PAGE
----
John Waters‘ role can’t be limited to just one descriptive word: director, actor, professor, screenwriter, artist, comedian, bad influence, etc. Nicknames such as the “pope of trash” have tried to sum up his public persona, but looking at his art might be a better way to attempt to understand him.
The exhibit Bad Director’s Chair is now on display at Sprüth Magers. Waters’ humor, crassness, rebelliousness, and style are all evident in his works — which is good because his audience might have been disappointed otherwise.
And there was an audience. At the opening on Thursday, gallery-goers diffused onto the sidewalk to escape from the crammed crowd inside of the gallery. The bar was wiped out, save for a couple of dark wine stains on the white tablecloth. There was a crowd-controlled line to enter the small exhibition room, and after the ten-minute wait, gallery staff were on guard to protect the installation pieces from an accidental bump or kick — especially Playdate, an infant Michael Jackson doll crawling towards a seated baby Charles Manson.
No one seemed to want to get that close to the creepy Jackson and Manson figures, though. Playdate, (2006) and the other sculpture Control (2014) are some of the more vulgar, uncomfortable pieces. Arranged on the wall in the style of a less-dense salon, sequences of film stills and photographs made up the majority, and the best, of the exhibit.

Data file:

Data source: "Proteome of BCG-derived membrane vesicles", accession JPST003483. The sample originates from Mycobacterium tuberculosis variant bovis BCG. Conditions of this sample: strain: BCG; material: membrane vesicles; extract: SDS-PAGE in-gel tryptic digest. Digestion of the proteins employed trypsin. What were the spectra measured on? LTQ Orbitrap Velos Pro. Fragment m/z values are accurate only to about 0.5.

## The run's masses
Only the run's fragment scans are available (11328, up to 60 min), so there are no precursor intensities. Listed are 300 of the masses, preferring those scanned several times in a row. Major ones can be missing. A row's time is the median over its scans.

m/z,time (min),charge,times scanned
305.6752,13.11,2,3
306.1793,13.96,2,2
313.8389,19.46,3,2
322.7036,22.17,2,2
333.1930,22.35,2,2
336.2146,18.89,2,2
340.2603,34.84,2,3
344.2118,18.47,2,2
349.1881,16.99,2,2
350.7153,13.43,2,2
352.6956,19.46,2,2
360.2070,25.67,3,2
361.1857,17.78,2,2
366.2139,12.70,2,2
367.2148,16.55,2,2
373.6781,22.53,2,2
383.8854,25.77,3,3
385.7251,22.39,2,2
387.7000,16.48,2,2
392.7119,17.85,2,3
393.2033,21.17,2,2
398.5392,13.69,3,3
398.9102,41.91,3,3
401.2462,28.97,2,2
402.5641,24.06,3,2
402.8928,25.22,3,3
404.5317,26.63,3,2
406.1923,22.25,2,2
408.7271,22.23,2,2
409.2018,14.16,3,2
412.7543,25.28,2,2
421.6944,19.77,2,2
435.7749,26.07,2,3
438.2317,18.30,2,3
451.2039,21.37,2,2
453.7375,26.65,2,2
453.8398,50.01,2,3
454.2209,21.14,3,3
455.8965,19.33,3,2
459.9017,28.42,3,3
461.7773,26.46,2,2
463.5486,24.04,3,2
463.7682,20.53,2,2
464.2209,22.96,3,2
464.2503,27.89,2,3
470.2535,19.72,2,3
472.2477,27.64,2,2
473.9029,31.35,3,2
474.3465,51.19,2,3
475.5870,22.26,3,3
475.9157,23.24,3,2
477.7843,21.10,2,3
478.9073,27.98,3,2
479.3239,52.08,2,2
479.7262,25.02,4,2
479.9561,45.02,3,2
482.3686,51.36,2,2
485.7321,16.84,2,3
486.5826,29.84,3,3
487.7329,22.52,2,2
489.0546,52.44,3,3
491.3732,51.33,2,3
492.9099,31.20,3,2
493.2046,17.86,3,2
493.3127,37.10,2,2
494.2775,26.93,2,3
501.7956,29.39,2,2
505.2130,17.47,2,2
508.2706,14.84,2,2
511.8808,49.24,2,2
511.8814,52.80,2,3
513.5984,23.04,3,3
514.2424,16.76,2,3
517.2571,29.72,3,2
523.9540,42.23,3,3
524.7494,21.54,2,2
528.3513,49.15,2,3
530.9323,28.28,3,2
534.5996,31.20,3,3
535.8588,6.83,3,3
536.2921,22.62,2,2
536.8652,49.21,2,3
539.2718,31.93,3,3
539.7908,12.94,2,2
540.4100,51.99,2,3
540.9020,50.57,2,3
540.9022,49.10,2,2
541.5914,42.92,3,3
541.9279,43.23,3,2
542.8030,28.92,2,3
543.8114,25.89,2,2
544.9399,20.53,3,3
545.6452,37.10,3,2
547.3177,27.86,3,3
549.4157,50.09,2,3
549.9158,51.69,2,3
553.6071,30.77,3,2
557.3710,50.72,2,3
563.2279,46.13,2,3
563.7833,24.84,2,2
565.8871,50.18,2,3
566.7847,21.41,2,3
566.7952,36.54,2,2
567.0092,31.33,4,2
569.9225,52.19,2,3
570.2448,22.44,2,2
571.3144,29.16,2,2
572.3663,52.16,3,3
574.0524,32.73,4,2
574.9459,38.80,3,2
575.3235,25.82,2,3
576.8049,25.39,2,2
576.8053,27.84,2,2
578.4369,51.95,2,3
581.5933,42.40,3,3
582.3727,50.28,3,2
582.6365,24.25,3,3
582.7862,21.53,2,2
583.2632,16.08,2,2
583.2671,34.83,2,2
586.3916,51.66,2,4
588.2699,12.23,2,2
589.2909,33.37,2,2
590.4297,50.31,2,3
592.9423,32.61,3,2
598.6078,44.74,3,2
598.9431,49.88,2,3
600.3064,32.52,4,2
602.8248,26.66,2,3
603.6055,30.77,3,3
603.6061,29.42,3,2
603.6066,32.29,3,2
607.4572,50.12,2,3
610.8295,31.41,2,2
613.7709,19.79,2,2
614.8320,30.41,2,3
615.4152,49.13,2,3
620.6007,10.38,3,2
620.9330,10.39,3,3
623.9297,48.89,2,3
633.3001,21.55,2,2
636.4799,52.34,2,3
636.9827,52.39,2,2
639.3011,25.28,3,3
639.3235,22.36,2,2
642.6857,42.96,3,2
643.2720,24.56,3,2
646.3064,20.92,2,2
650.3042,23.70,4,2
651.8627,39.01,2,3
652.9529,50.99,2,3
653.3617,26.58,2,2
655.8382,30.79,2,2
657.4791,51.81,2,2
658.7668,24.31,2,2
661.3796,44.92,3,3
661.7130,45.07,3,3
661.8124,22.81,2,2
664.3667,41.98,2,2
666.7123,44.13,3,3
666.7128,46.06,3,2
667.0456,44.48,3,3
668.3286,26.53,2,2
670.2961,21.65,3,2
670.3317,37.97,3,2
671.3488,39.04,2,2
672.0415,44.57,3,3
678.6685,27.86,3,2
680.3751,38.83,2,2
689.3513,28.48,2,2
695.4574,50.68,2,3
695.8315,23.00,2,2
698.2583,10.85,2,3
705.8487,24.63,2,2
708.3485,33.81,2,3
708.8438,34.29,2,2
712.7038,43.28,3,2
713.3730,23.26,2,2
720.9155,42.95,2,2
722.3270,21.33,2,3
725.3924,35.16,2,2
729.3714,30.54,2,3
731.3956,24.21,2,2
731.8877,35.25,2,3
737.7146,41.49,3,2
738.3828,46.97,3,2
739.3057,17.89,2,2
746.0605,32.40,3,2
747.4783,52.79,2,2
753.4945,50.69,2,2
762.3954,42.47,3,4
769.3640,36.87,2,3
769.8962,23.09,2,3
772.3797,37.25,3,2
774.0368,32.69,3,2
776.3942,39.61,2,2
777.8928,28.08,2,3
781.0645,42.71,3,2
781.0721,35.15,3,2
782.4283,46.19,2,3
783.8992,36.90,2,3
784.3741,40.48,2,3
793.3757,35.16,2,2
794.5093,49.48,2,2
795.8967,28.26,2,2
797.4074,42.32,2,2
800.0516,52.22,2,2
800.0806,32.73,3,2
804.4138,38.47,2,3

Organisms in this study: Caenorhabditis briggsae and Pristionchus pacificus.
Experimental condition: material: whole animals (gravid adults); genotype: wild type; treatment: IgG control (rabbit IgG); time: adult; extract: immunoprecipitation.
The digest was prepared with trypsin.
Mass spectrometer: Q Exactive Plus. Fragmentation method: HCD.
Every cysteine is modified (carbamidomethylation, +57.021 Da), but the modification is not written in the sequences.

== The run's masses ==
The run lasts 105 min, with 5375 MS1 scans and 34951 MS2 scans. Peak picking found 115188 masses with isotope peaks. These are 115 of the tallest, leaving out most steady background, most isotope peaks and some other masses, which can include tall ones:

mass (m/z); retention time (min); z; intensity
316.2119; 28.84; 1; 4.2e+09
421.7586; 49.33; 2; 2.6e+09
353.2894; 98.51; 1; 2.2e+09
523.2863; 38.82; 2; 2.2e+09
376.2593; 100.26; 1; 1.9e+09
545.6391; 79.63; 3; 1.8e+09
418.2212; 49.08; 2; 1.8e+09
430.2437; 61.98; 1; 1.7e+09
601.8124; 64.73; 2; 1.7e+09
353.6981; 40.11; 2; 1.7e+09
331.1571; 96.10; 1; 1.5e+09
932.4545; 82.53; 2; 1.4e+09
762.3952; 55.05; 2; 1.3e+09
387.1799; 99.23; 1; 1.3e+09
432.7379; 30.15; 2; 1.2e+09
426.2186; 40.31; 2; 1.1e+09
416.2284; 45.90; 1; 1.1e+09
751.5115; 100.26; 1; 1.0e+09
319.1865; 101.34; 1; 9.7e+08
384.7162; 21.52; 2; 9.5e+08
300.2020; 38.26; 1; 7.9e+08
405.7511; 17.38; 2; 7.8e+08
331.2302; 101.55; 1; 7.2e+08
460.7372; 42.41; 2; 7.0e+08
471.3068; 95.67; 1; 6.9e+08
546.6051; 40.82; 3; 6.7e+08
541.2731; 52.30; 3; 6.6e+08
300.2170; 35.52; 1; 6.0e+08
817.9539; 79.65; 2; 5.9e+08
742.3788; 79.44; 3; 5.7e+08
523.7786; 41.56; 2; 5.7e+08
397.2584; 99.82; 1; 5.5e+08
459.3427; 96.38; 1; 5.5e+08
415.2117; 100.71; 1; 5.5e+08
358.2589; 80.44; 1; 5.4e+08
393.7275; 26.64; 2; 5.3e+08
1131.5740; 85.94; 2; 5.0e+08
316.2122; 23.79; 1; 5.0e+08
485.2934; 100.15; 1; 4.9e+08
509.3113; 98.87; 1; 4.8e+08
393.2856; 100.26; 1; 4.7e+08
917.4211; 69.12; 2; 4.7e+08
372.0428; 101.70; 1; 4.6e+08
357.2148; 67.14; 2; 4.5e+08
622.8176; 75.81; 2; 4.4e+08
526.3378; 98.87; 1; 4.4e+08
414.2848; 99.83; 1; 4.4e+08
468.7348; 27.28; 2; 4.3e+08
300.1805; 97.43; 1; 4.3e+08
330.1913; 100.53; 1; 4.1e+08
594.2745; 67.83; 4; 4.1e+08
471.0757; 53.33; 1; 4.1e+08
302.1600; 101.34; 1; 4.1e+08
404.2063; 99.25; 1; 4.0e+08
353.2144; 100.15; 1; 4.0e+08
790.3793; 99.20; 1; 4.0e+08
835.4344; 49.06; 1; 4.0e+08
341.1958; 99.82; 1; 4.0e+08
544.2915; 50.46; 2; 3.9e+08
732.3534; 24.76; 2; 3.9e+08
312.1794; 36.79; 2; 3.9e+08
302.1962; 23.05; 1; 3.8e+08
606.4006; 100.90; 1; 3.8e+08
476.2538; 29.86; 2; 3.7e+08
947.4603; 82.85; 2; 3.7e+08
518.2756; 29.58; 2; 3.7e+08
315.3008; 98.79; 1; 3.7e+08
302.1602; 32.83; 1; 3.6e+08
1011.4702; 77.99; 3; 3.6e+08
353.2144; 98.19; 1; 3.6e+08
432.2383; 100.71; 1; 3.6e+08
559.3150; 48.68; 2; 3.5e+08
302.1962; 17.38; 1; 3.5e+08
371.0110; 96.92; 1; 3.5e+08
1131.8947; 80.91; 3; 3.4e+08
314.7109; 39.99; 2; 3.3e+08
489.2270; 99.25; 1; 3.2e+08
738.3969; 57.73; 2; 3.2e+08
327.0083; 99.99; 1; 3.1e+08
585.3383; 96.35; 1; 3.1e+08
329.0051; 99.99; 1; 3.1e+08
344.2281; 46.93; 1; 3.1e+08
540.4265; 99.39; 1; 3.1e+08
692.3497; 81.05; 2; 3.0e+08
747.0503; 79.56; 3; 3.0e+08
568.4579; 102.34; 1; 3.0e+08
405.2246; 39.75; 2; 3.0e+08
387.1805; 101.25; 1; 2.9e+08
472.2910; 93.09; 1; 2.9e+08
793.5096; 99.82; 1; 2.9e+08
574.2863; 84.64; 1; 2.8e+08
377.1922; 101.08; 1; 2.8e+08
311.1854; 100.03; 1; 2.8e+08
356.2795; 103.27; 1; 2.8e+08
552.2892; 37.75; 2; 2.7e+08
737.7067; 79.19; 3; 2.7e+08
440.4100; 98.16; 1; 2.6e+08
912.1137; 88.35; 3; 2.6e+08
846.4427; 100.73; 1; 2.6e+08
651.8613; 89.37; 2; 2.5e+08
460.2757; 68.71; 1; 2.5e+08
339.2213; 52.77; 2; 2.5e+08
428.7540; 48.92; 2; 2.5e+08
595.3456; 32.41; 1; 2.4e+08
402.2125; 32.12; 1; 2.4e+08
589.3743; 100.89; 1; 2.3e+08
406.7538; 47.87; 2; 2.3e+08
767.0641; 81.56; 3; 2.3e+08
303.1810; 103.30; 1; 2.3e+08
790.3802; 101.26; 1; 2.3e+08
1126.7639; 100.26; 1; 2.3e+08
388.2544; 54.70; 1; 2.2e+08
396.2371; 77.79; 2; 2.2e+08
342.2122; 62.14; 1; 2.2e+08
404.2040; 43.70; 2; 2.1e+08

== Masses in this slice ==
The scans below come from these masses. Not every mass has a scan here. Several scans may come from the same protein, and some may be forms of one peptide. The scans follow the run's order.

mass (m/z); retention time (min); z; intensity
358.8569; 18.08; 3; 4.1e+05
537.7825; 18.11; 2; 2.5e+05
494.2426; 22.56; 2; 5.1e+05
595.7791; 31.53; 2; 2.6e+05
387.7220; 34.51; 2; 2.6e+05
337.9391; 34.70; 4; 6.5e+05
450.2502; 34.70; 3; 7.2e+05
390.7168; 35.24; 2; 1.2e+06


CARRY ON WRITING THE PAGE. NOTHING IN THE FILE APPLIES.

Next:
Most of these sequences, such as DWI (2003), quip by pointing out absurdities of Hollywood and celebrity status. In this strip, one-liners tell of drunk driving situations in films that one doesn’t necessarily associate with the taboo-ed crime: “Bette Davis in ‘The Star’ driving around drunk with her Oscar on the dashboard.” Even if our attitudes about driving under the influence of drugs or alcohol have changed, our obsession with celebrity has not. When googling this piece of artwork, Justin Bieber’s mugshot is one of the top image results.
Most of Waters’ more compelling photo and film arrangements don’t have text. Product Placement with its simple act of imposing products into famous movie scenes is successful in being both gaudy and smart. In Rear Projection, (2009) different images of films are quite simply projected onto bare asses, with the final frame reading “The End.”
Waters is funniest when he tempers crass jokes with smart humor. This paradox is what makes people come back for more, even after Waters has been creating art for years. Middle-aged women with shimmery jackets draped over their shoulders were just as present as young fans with Lego toy hairpieces. Waters takes the broad guilty pleasure of celebrity and sexual sensationalism, and amplifies and crops it in Bad Directors Chair. The result is a kind of tension: a sense of distance and sophistication in being ‘above’ the antics of certain celebrities, and a simultaneous recognition of celebrities that reminds us of the addiction we have, as a society, to gossip.
The strangest part of the exhibition was that John Waters himself was present in the small room during the opening, yet appeared almost as another work of art, clad in a dark suit littered with strips of red plaid and his signature pencil moustache. Only a few approached the artist, no pictures were taken, no fans freaked out. Maybe fewer people recognized Waters than they did the Michael Jackson baby.
The exhibit opened the same night as the Berlinale Film Festival, polished with red carpets, screaming fans, and George Clooney.